HELSINKI (Reuters) - Nokia, the world's largest phone maker by volume, unveiled on Tuesday two new smartphone models running on a new version of its Symbian software platform.
The new models, the E6 and the X7, will go on sale for 340 euros ($491.6) and 380 euros respectively excluding subsidies and taxes, later this quarter.
In February, Nokia's new chief executive Stephen Elop dumped Symbian software -- which lost most of its lead on the smartphone market last year -- saying the company would instead use Microsoft Corp's unproven software as its primary platform.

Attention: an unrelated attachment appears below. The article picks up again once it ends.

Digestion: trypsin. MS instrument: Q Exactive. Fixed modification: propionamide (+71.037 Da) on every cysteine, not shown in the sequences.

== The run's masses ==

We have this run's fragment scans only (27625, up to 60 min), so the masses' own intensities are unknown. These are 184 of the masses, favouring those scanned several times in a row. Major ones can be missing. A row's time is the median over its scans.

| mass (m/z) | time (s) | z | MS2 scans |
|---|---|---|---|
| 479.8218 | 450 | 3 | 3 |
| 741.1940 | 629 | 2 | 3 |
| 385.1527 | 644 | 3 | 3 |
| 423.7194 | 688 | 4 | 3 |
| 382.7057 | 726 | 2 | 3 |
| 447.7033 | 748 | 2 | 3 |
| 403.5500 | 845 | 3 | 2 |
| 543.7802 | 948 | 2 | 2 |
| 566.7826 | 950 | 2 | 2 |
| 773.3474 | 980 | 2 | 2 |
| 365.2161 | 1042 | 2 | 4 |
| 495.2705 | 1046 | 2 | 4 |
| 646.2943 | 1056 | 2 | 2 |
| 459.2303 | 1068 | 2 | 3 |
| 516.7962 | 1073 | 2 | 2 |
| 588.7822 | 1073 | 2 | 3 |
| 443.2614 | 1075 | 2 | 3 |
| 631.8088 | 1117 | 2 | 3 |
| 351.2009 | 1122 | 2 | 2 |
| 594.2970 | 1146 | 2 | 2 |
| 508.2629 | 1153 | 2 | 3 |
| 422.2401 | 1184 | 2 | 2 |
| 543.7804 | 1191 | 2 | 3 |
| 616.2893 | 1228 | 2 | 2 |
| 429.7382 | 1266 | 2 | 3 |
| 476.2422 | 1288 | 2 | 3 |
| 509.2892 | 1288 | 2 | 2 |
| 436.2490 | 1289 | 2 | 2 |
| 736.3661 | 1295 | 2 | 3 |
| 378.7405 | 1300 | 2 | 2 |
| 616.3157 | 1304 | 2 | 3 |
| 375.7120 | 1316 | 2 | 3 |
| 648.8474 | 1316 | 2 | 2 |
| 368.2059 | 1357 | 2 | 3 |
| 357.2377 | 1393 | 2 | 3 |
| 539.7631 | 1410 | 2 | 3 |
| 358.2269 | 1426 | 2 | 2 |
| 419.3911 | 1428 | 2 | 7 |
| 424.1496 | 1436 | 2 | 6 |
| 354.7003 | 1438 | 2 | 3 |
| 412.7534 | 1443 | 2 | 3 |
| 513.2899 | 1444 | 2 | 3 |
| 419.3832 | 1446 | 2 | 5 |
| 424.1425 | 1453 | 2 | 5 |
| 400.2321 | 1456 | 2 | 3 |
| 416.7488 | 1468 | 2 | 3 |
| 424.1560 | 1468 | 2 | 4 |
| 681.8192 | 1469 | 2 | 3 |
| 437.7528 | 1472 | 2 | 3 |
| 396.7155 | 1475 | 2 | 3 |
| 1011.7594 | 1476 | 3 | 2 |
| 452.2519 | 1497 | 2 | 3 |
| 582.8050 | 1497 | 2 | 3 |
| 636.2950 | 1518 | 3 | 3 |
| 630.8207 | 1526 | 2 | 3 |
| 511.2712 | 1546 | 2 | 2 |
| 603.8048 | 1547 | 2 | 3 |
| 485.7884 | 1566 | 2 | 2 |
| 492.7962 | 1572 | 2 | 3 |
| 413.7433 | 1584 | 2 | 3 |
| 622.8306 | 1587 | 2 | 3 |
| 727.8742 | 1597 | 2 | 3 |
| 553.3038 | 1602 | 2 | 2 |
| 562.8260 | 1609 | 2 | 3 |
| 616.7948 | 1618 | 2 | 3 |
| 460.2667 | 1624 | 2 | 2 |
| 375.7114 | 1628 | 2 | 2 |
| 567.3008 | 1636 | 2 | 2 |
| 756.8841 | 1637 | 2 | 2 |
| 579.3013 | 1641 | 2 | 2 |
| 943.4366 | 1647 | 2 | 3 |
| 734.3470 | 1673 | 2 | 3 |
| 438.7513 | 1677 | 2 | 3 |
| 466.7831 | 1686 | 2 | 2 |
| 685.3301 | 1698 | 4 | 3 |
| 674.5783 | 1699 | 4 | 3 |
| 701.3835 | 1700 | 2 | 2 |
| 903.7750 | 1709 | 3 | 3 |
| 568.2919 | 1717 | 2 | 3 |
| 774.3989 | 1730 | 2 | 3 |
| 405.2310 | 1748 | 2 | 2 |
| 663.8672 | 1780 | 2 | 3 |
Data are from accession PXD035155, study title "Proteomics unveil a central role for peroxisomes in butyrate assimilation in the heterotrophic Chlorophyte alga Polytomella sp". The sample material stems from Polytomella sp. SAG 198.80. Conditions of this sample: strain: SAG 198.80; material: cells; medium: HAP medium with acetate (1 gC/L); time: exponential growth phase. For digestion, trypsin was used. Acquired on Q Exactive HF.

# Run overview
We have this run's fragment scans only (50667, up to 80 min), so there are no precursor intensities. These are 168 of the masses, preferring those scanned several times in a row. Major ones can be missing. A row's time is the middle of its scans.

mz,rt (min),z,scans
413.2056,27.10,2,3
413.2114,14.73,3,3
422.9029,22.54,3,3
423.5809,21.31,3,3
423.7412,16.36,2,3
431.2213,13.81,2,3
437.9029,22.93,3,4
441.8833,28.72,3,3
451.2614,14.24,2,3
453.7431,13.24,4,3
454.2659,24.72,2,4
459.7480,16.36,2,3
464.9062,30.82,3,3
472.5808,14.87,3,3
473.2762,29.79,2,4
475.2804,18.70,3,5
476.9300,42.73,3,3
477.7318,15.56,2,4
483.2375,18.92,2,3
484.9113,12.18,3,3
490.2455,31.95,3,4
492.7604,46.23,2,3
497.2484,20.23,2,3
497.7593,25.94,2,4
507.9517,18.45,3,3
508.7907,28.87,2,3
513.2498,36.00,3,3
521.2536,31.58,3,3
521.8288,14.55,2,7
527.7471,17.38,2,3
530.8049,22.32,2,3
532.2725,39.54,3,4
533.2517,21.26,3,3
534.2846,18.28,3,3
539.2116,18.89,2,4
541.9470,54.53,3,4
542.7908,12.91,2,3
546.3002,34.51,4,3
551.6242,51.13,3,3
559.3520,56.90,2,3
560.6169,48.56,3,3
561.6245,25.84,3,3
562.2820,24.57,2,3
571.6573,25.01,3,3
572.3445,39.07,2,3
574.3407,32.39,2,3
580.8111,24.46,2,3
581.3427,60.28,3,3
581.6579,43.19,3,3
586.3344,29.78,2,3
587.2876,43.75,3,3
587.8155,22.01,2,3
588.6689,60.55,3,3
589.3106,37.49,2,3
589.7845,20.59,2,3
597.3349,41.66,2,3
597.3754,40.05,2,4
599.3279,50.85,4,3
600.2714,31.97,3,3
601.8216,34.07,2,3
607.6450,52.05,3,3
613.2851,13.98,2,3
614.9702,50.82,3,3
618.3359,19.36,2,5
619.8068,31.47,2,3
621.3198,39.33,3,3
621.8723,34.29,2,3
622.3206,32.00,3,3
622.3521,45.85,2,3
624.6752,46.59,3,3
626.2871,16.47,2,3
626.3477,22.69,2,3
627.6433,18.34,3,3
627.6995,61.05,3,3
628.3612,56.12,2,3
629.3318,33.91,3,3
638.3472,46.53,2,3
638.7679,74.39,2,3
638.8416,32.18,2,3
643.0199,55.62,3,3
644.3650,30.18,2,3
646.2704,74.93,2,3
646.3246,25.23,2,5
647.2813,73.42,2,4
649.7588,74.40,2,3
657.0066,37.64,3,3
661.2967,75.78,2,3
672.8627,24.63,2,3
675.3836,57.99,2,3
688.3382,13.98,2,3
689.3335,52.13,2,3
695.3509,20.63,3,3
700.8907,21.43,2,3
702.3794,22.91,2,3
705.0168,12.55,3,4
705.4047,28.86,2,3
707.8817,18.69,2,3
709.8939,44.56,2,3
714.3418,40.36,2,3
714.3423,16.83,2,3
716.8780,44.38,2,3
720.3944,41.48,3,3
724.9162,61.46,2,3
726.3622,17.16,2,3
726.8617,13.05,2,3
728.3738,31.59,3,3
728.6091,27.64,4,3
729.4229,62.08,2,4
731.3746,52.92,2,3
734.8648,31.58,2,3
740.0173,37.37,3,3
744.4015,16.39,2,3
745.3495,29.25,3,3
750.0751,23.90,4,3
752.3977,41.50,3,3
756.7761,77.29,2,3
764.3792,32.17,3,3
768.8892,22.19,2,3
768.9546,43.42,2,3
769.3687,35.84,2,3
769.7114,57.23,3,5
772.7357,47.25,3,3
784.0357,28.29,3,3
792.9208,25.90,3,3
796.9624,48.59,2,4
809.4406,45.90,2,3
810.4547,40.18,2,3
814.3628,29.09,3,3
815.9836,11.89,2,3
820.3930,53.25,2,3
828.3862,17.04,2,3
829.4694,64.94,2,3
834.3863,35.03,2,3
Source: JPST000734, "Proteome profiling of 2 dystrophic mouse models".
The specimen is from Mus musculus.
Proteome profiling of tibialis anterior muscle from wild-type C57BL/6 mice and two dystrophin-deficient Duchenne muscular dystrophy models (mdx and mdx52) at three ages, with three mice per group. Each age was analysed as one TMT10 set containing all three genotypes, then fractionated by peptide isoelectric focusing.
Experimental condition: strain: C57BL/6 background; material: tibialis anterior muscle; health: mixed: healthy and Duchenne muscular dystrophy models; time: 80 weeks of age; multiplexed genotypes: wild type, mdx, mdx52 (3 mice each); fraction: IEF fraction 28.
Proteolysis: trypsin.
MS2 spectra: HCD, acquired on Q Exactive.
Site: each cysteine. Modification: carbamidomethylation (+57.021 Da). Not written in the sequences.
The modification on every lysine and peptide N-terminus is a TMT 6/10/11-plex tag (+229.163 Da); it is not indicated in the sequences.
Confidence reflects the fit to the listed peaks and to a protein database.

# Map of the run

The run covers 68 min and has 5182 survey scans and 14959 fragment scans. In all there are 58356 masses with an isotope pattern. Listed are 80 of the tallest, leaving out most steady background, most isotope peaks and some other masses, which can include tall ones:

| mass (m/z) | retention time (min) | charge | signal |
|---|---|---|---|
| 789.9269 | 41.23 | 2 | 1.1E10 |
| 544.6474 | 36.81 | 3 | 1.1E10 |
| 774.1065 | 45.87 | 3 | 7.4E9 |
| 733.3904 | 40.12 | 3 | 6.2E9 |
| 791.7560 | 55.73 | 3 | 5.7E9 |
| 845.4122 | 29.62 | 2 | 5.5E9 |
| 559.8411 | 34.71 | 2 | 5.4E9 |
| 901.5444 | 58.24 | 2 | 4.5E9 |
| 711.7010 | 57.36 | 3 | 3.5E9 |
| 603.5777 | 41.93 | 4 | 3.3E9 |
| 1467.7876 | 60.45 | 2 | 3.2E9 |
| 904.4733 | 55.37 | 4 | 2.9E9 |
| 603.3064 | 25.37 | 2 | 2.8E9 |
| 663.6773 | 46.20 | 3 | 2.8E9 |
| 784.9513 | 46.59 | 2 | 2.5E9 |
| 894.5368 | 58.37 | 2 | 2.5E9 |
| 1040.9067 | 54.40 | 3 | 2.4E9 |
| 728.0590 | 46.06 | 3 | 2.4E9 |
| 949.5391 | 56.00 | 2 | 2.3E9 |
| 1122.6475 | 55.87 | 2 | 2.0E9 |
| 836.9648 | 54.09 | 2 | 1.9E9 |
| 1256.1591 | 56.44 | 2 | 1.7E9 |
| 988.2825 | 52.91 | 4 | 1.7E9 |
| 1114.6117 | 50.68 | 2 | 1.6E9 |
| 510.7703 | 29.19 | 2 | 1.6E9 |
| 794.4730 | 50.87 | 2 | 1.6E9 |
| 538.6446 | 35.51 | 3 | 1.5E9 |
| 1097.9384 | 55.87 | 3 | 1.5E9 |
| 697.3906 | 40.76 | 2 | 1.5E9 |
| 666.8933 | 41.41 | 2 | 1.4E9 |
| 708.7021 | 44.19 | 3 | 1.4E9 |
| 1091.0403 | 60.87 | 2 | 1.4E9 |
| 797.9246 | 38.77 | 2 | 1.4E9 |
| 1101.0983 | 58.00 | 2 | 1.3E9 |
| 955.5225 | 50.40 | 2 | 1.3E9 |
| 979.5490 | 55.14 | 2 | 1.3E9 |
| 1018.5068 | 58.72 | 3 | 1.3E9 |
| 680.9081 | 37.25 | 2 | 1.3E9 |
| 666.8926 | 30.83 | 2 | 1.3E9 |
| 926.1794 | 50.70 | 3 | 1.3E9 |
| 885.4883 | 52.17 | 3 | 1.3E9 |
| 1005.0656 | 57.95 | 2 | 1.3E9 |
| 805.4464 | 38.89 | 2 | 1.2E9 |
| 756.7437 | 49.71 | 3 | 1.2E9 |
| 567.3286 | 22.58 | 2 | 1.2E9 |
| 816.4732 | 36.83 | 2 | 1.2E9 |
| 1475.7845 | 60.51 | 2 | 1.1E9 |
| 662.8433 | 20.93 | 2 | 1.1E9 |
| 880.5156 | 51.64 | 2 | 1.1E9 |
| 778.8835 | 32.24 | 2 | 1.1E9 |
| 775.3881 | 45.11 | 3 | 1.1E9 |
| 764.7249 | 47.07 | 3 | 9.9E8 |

Elop compared Symbian to a burning platform in a widely leaked internal memo, saying it was not good enough for Nokia's future.
On Tuesday Nokia unveiled a new version of Symbian software, with new icons, improved text input, faster Internet browsing and a refreshed Ovi Maps application.
"Several Nokia executives have attempted to walk back from Elop's February comments and limit the damage he did to Symbian products," said Tero Kuittinen, analyst at MKM Partners.
"It's just a bit too late to put Humpty Dumpty back together. Developers are bailing out in droves," he said.
(Reporting by Tarmo Virki)